If you head to any local Mercado or supermarket in the country, you will find that the fruit and vegetable aisles are filled with brightly colored fruit in virtually every color of the rainbow. 


Fruit in Mexico

Papaya is beloved in Mexico and although there is not really any such thing as a national fruit of Mexico, if there were, papayas would be a strong contender. People will often eat plates of it in the mornings – either by itself or served with Greek-style yogurt. 

Similarly, when you go out for breakfast and order a fruit platter here, papaya is almost always part of the medley. The fruit, with its yellowy, mango-colored exterior, boasts soft, red fruit inside.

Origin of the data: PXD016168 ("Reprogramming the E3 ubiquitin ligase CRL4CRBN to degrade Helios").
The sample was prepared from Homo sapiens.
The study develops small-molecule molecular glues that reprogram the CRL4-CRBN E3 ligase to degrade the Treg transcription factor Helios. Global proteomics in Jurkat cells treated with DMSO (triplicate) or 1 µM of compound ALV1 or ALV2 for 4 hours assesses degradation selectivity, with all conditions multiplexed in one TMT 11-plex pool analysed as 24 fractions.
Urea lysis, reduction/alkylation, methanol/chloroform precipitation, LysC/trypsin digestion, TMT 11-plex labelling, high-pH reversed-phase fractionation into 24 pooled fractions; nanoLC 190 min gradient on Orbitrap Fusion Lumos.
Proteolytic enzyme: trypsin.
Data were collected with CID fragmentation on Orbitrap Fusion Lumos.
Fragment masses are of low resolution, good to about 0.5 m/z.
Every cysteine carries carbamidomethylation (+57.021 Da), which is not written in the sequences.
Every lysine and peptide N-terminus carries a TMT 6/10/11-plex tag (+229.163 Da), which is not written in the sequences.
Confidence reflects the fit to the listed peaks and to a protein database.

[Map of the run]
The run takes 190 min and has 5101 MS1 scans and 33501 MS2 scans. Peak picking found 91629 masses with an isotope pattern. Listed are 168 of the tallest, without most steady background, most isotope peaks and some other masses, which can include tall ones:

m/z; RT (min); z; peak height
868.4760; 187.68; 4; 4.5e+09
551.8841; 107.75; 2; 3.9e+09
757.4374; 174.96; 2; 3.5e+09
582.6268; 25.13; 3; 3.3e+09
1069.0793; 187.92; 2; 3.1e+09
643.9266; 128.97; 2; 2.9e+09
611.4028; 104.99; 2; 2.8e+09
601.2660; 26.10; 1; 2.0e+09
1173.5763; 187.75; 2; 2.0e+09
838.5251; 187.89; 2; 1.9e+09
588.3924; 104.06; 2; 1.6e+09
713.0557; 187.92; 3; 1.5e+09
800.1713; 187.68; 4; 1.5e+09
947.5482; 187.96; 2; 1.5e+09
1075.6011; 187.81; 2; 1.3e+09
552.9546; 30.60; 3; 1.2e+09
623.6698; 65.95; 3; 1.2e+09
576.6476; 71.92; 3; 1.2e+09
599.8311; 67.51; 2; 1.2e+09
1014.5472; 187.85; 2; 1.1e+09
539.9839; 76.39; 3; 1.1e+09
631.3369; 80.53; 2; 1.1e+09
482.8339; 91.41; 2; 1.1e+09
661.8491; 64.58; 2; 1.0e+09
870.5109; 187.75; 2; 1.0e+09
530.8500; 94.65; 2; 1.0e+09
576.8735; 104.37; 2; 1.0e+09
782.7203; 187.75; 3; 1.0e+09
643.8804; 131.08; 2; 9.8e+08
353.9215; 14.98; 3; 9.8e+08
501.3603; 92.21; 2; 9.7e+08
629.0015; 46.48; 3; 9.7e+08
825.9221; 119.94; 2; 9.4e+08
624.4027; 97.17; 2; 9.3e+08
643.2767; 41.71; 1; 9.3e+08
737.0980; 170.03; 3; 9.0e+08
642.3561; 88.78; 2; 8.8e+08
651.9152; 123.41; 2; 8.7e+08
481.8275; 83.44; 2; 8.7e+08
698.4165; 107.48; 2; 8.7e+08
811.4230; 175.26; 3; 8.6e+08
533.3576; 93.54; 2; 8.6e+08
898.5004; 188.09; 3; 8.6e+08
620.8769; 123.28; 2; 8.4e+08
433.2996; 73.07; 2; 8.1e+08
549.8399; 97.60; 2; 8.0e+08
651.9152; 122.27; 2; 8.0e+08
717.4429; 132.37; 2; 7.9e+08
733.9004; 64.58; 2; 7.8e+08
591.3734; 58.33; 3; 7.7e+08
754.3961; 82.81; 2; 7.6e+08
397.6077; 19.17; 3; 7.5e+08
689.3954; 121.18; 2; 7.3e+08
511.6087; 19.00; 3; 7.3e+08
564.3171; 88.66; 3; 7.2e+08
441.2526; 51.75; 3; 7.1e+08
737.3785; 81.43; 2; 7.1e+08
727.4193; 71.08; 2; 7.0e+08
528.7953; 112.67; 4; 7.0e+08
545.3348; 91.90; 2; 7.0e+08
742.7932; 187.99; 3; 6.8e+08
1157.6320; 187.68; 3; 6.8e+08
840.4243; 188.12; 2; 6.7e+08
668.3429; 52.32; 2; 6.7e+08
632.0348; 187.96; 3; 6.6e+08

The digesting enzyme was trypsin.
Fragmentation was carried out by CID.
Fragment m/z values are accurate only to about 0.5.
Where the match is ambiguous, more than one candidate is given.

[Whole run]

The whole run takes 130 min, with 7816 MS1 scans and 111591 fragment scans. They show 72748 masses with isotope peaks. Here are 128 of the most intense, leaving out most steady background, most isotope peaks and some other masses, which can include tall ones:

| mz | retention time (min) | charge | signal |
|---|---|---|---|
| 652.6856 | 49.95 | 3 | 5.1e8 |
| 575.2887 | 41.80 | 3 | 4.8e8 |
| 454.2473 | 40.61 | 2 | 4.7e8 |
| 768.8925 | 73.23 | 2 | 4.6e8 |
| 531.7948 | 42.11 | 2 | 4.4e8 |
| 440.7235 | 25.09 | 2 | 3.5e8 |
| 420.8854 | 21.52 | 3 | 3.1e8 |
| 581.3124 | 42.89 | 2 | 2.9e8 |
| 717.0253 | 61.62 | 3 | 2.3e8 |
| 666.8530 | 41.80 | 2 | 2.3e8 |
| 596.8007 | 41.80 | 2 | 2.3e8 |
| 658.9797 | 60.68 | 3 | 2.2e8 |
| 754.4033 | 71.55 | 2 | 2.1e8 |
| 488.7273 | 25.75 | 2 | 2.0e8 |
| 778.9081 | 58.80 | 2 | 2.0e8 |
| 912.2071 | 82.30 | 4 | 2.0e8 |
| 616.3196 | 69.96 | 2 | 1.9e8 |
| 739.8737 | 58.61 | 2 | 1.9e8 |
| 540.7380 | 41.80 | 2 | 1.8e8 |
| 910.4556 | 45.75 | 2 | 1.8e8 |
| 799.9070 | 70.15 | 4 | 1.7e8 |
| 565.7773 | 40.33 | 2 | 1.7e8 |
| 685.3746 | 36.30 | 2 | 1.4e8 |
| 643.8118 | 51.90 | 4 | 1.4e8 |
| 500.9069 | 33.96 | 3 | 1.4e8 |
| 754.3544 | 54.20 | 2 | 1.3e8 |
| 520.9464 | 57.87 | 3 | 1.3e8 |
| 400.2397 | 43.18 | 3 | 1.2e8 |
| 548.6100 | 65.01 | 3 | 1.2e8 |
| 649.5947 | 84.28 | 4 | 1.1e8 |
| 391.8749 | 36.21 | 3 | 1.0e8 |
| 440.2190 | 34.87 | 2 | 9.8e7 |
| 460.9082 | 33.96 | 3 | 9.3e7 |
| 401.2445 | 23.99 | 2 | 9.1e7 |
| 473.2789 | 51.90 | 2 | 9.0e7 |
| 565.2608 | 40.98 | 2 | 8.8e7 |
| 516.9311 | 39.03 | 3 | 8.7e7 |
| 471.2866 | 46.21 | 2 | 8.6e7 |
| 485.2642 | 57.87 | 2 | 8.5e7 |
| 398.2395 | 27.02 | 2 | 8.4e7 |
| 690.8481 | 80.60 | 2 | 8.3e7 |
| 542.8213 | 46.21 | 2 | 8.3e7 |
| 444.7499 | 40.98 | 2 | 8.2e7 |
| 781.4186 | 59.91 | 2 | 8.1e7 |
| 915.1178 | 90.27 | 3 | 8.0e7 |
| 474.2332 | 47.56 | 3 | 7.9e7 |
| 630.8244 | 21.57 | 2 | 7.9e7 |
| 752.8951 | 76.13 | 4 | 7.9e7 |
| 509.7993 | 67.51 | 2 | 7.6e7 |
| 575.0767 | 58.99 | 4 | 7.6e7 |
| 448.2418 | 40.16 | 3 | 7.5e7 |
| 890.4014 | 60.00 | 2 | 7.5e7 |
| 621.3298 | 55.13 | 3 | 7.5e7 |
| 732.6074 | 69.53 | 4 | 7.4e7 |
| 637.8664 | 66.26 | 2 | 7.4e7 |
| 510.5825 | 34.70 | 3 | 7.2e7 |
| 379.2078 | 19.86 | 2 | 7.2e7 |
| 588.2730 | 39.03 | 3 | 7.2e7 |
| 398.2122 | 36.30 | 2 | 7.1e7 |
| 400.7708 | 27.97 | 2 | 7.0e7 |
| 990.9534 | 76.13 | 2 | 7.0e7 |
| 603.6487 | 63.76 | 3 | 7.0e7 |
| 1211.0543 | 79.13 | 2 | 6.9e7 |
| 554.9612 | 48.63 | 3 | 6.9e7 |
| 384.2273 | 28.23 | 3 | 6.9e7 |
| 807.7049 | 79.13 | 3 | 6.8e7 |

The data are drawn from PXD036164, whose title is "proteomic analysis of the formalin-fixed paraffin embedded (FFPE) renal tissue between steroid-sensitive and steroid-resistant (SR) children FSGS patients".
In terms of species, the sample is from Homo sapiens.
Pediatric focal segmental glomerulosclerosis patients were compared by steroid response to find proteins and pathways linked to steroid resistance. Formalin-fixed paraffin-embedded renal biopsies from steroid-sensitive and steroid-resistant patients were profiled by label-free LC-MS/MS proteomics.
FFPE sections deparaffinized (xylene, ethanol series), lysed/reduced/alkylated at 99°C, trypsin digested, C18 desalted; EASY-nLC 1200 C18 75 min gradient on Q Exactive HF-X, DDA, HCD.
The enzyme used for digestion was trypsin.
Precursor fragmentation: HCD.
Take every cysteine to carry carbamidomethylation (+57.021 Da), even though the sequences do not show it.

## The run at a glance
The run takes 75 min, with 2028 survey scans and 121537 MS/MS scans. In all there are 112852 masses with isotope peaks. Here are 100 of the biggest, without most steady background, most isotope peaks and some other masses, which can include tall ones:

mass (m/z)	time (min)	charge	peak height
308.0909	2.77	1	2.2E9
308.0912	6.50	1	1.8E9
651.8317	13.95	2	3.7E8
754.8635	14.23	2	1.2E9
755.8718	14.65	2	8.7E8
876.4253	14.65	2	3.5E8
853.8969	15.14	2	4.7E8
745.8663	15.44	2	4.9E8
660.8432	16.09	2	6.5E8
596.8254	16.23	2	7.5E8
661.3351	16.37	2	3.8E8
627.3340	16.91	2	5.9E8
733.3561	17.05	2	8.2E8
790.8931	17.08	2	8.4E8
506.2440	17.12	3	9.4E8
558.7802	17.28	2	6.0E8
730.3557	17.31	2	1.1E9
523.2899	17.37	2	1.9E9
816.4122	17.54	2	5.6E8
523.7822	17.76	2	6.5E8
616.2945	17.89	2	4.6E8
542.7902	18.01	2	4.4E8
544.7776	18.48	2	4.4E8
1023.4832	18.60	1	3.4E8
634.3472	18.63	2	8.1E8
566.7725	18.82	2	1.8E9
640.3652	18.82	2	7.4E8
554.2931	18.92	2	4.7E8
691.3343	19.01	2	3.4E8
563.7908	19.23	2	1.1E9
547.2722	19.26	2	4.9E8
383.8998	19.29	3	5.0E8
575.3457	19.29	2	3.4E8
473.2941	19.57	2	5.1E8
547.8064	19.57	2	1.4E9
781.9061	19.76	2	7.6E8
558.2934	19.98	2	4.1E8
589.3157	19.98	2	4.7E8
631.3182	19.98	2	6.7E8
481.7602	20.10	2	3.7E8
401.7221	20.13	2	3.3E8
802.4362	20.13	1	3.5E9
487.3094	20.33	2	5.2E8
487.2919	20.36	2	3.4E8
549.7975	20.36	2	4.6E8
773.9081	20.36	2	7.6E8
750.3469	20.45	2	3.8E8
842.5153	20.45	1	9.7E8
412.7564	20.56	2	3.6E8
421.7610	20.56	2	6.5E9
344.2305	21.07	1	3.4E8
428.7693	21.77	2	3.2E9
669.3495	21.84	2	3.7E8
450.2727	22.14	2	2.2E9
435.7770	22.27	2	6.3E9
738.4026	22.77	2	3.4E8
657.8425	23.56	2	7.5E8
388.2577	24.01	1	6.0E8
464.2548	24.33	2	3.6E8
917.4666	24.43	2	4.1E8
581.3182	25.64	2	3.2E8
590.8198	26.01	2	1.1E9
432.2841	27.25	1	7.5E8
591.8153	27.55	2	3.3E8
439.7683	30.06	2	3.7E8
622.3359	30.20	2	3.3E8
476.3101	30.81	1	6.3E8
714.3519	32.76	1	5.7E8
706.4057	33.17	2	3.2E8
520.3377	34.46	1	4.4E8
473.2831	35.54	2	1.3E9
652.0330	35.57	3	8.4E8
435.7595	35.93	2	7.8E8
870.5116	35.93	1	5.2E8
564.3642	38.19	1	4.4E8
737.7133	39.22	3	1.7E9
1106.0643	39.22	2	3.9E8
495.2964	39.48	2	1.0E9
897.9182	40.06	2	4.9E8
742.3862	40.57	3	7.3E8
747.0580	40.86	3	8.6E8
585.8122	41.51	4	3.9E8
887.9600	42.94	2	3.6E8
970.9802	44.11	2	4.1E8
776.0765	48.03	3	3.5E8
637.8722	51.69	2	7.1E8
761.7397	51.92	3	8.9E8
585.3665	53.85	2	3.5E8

It is soft in texture and has a subtle taste. They are often sold in halves at mercados and supermarkets.

To prepare the fruit, you just need to scoop out the black seeds and then chop the red interior into chunks. As is the case with many fruits, there are many health benefits to eating papayas.

They are filled with antioxidants and vitamins A, C, and E. These are said to lower cholesterol and the risk of heart disease. 


Types of fruit in Mexico: a pile of green, round guavas for sale

Guavas are small, round green fruits that grow throughout the states of Mexico that have a tropical climate. Their appearance is like a slightly more rounded lime.

These little fruits grow so abundantly in various places in the Yucatan and in Quintana Roo. You will often note guava trees in peoples front yards, and little guava fruits falling and rolling into the street.